Wesley Crusher had departed TNG for Starfleet Academy during the show’s fourth season, but he guest starred a few more times, the last of which was season seven’s “Journey’s End”. That polarizing episode saw Wesley quit Starfleet to go on a different sort of journey with the Traveler, the mysterious alien who saw Wesley as something of an intergalactic chosen one. There was also some unfortunate business with Native Americans and vision quests and Cardassians. “Journey’s End” is not exactly prime cut Star Trek, but it sort of made sense as a farewell to Wesley.

Yet at the wedding of Will Riker and Deanna Troi in Star Trek Nemesis, Wesley is back in Starfleet attire. Why would Wesley abandon new planes of existence to be the Junior Science Officer on some non-Enterprise starship? Nemesiswas the end of the line for TNG, so we’ll likely never know.


“The Pegasus” is one of TNG’s best character episodes. A Riker-centric story involving the fate of the titular USS Pegasus, which Riker served on as a young officer, tested the Enterprise first officer’s loyalties. The captain of the Pegasus, now-Admiral Erik Pressman, incited a mutiny due to his development of a Federation cloaking device, which malfunctioned and trapped half the ship – and the mutineers – inside an asteroid.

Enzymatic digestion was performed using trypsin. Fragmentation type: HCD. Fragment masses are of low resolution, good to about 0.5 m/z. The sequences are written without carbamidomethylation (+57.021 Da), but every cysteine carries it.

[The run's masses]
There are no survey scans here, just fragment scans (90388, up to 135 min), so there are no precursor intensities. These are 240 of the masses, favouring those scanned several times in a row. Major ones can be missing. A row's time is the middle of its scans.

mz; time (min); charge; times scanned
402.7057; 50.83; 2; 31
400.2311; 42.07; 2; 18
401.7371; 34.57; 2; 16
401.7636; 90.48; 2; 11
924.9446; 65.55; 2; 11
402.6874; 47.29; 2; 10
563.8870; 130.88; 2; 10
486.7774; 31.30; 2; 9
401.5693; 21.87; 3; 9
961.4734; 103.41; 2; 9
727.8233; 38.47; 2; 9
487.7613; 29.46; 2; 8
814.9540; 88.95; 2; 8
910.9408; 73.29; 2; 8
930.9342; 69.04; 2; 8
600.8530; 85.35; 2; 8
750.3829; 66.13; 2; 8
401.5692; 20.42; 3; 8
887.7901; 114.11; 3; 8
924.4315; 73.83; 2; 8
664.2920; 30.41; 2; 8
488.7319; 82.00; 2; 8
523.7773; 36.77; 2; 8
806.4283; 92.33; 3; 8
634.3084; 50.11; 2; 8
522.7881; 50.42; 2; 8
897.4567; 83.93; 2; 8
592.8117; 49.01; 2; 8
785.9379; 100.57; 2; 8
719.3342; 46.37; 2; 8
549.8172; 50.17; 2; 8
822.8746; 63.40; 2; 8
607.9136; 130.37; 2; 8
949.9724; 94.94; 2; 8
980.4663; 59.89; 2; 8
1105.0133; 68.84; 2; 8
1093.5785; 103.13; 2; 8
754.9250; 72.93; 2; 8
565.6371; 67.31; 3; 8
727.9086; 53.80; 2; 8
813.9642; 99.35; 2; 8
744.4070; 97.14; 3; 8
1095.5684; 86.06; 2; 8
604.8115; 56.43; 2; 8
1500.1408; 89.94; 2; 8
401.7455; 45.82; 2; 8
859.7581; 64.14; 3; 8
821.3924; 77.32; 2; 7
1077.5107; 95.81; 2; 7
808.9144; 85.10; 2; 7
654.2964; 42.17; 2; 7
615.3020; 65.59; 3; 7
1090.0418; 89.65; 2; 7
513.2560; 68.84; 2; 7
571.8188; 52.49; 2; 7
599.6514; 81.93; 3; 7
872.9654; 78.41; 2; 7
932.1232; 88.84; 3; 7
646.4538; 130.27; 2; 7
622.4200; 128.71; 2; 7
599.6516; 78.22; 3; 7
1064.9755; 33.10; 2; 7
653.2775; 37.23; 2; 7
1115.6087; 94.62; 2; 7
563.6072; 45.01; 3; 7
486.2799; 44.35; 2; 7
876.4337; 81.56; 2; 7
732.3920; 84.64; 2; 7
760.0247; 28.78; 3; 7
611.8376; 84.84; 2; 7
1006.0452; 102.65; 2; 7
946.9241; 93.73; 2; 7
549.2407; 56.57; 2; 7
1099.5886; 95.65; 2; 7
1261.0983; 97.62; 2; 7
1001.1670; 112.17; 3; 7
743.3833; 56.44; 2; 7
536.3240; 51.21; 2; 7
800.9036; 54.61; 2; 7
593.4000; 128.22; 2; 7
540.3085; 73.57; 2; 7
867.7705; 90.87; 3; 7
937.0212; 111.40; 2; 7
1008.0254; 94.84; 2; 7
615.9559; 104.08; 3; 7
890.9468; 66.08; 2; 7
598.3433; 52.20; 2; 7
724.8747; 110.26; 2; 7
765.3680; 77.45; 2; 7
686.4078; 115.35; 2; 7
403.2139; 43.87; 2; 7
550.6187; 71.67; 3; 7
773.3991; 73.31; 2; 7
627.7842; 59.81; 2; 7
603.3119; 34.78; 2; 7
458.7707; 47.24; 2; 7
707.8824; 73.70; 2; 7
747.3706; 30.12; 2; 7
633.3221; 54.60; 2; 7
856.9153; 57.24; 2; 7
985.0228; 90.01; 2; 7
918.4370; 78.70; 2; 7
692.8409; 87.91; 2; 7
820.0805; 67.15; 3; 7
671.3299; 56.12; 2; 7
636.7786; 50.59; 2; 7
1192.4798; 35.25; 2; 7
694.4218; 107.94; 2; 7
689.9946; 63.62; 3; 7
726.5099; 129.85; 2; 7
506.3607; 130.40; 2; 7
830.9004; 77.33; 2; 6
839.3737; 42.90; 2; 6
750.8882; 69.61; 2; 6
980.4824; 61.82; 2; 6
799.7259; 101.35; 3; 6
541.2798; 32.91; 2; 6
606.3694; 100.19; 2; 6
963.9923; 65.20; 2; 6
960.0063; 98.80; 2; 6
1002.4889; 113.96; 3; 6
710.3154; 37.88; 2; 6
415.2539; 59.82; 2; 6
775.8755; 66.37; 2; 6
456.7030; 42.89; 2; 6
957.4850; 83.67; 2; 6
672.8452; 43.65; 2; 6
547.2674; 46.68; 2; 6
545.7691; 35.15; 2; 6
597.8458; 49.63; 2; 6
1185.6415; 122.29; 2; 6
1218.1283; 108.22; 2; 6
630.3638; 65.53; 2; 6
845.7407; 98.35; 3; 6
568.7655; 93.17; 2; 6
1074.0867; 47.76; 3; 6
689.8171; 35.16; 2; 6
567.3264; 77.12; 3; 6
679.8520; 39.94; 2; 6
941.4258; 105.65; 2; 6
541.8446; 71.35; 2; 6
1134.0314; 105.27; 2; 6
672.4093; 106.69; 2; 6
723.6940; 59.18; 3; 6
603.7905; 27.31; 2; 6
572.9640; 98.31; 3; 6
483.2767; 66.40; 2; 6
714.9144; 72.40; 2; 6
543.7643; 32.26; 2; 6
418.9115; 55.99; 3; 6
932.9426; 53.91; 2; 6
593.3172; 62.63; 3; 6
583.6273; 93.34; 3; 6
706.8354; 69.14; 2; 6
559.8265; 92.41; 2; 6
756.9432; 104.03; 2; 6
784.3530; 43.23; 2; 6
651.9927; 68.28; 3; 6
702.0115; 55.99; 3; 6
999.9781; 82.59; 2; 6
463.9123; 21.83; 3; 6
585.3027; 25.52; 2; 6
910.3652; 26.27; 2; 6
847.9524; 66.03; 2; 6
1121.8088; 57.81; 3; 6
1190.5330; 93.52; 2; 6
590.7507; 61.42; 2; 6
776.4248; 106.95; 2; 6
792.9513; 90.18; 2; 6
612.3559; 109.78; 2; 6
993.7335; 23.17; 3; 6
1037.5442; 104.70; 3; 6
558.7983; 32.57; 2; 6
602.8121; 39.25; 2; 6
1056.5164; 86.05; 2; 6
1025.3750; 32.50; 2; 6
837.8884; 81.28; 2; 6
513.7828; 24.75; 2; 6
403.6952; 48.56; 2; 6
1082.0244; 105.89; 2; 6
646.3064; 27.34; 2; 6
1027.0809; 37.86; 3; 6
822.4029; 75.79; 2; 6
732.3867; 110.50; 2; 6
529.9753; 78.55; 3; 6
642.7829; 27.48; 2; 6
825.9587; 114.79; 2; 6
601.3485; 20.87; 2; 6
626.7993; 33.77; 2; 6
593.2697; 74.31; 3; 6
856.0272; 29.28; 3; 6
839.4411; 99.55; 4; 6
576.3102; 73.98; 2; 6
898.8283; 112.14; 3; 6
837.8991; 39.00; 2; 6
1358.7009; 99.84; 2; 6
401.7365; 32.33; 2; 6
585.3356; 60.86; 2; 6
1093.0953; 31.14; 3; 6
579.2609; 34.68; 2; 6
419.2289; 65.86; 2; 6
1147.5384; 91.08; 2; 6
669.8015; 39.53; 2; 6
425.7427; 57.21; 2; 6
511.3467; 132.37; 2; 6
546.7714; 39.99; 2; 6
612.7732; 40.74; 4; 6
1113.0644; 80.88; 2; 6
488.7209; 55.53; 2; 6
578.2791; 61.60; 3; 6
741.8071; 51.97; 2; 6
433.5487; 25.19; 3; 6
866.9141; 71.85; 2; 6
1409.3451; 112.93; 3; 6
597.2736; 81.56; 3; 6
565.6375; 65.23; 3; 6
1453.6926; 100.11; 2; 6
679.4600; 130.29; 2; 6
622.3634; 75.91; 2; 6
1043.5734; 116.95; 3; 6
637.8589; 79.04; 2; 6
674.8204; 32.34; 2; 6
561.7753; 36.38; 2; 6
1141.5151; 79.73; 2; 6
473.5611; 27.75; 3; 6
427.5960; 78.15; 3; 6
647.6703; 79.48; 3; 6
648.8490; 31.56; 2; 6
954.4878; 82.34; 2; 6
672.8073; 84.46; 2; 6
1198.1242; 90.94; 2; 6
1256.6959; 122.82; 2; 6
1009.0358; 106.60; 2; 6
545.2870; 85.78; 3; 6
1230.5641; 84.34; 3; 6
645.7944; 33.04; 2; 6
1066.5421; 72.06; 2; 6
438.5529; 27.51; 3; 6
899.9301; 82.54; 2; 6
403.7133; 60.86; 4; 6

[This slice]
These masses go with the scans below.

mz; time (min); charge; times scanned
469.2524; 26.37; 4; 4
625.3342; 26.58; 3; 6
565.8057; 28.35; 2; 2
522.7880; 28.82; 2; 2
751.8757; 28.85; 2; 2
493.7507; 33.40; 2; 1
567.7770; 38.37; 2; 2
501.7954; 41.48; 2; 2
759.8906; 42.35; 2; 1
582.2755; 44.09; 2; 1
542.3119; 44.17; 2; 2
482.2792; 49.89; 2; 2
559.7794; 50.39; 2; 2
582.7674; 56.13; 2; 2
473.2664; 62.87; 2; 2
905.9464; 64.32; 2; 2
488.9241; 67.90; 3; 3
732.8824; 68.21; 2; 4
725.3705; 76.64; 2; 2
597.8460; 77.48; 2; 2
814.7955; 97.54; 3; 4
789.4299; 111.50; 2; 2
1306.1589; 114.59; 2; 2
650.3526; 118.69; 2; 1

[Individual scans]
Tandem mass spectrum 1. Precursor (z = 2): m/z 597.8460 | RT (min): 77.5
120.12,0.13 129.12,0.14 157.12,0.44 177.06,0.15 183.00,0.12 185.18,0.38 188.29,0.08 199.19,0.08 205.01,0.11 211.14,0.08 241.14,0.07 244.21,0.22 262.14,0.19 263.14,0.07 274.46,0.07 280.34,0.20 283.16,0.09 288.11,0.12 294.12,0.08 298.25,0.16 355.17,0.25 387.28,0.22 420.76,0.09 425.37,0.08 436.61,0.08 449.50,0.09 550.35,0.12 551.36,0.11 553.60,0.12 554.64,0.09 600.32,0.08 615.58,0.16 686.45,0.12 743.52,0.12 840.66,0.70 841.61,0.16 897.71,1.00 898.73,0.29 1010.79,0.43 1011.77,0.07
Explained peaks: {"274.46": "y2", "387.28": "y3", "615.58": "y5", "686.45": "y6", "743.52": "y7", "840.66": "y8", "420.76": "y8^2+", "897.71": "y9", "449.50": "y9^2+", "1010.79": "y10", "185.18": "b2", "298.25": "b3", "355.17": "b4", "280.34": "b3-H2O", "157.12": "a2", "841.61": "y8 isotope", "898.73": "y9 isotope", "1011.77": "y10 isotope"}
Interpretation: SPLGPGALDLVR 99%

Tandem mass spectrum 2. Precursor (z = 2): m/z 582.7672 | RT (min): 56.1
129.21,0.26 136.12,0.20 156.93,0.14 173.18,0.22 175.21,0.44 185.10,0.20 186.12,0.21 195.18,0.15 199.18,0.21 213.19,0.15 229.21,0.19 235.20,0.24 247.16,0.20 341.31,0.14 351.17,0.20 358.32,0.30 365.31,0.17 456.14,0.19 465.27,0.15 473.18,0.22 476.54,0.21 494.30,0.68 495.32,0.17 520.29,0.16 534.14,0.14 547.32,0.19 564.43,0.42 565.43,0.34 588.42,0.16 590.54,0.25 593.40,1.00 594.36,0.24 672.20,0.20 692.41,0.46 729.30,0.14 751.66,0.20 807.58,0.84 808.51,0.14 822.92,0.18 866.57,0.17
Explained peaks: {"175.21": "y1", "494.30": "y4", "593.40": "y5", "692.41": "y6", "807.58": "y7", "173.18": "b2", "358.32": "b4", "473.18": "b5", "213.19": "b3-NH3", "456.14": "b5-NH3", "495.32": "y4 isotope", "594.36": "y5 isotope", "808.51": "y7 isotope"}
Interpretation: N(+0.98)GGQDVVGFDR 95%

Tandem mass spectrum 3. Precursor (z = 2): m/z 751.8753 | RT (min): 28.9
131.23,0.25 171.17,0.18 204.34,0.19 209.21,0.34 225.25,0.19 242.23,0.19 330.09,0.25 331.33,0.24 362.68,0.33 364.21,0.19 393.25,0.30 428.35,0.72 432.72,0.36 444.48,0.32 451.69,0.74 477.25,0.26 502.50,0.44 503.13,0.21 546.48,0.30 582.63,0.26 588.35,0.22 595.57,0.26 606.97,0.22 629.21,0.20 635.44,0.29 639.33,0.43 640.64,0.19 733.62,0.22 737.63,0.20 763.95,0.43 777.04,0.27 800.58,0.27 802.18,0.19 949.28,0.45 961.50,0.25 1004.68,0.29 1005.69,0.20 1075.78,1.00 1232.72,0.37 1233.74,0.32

The cloaking device was a clear violation of the Federation’s peace treaty with the Romulans.

Picard ultimately is forced to use the device and openly admits it to the Romulans in a show of good faith. But the Romulans have shown they have no use for good faith. The use of the illegal device would have been an easy excuse to start the war the Romulans were so eager for over the length of the series.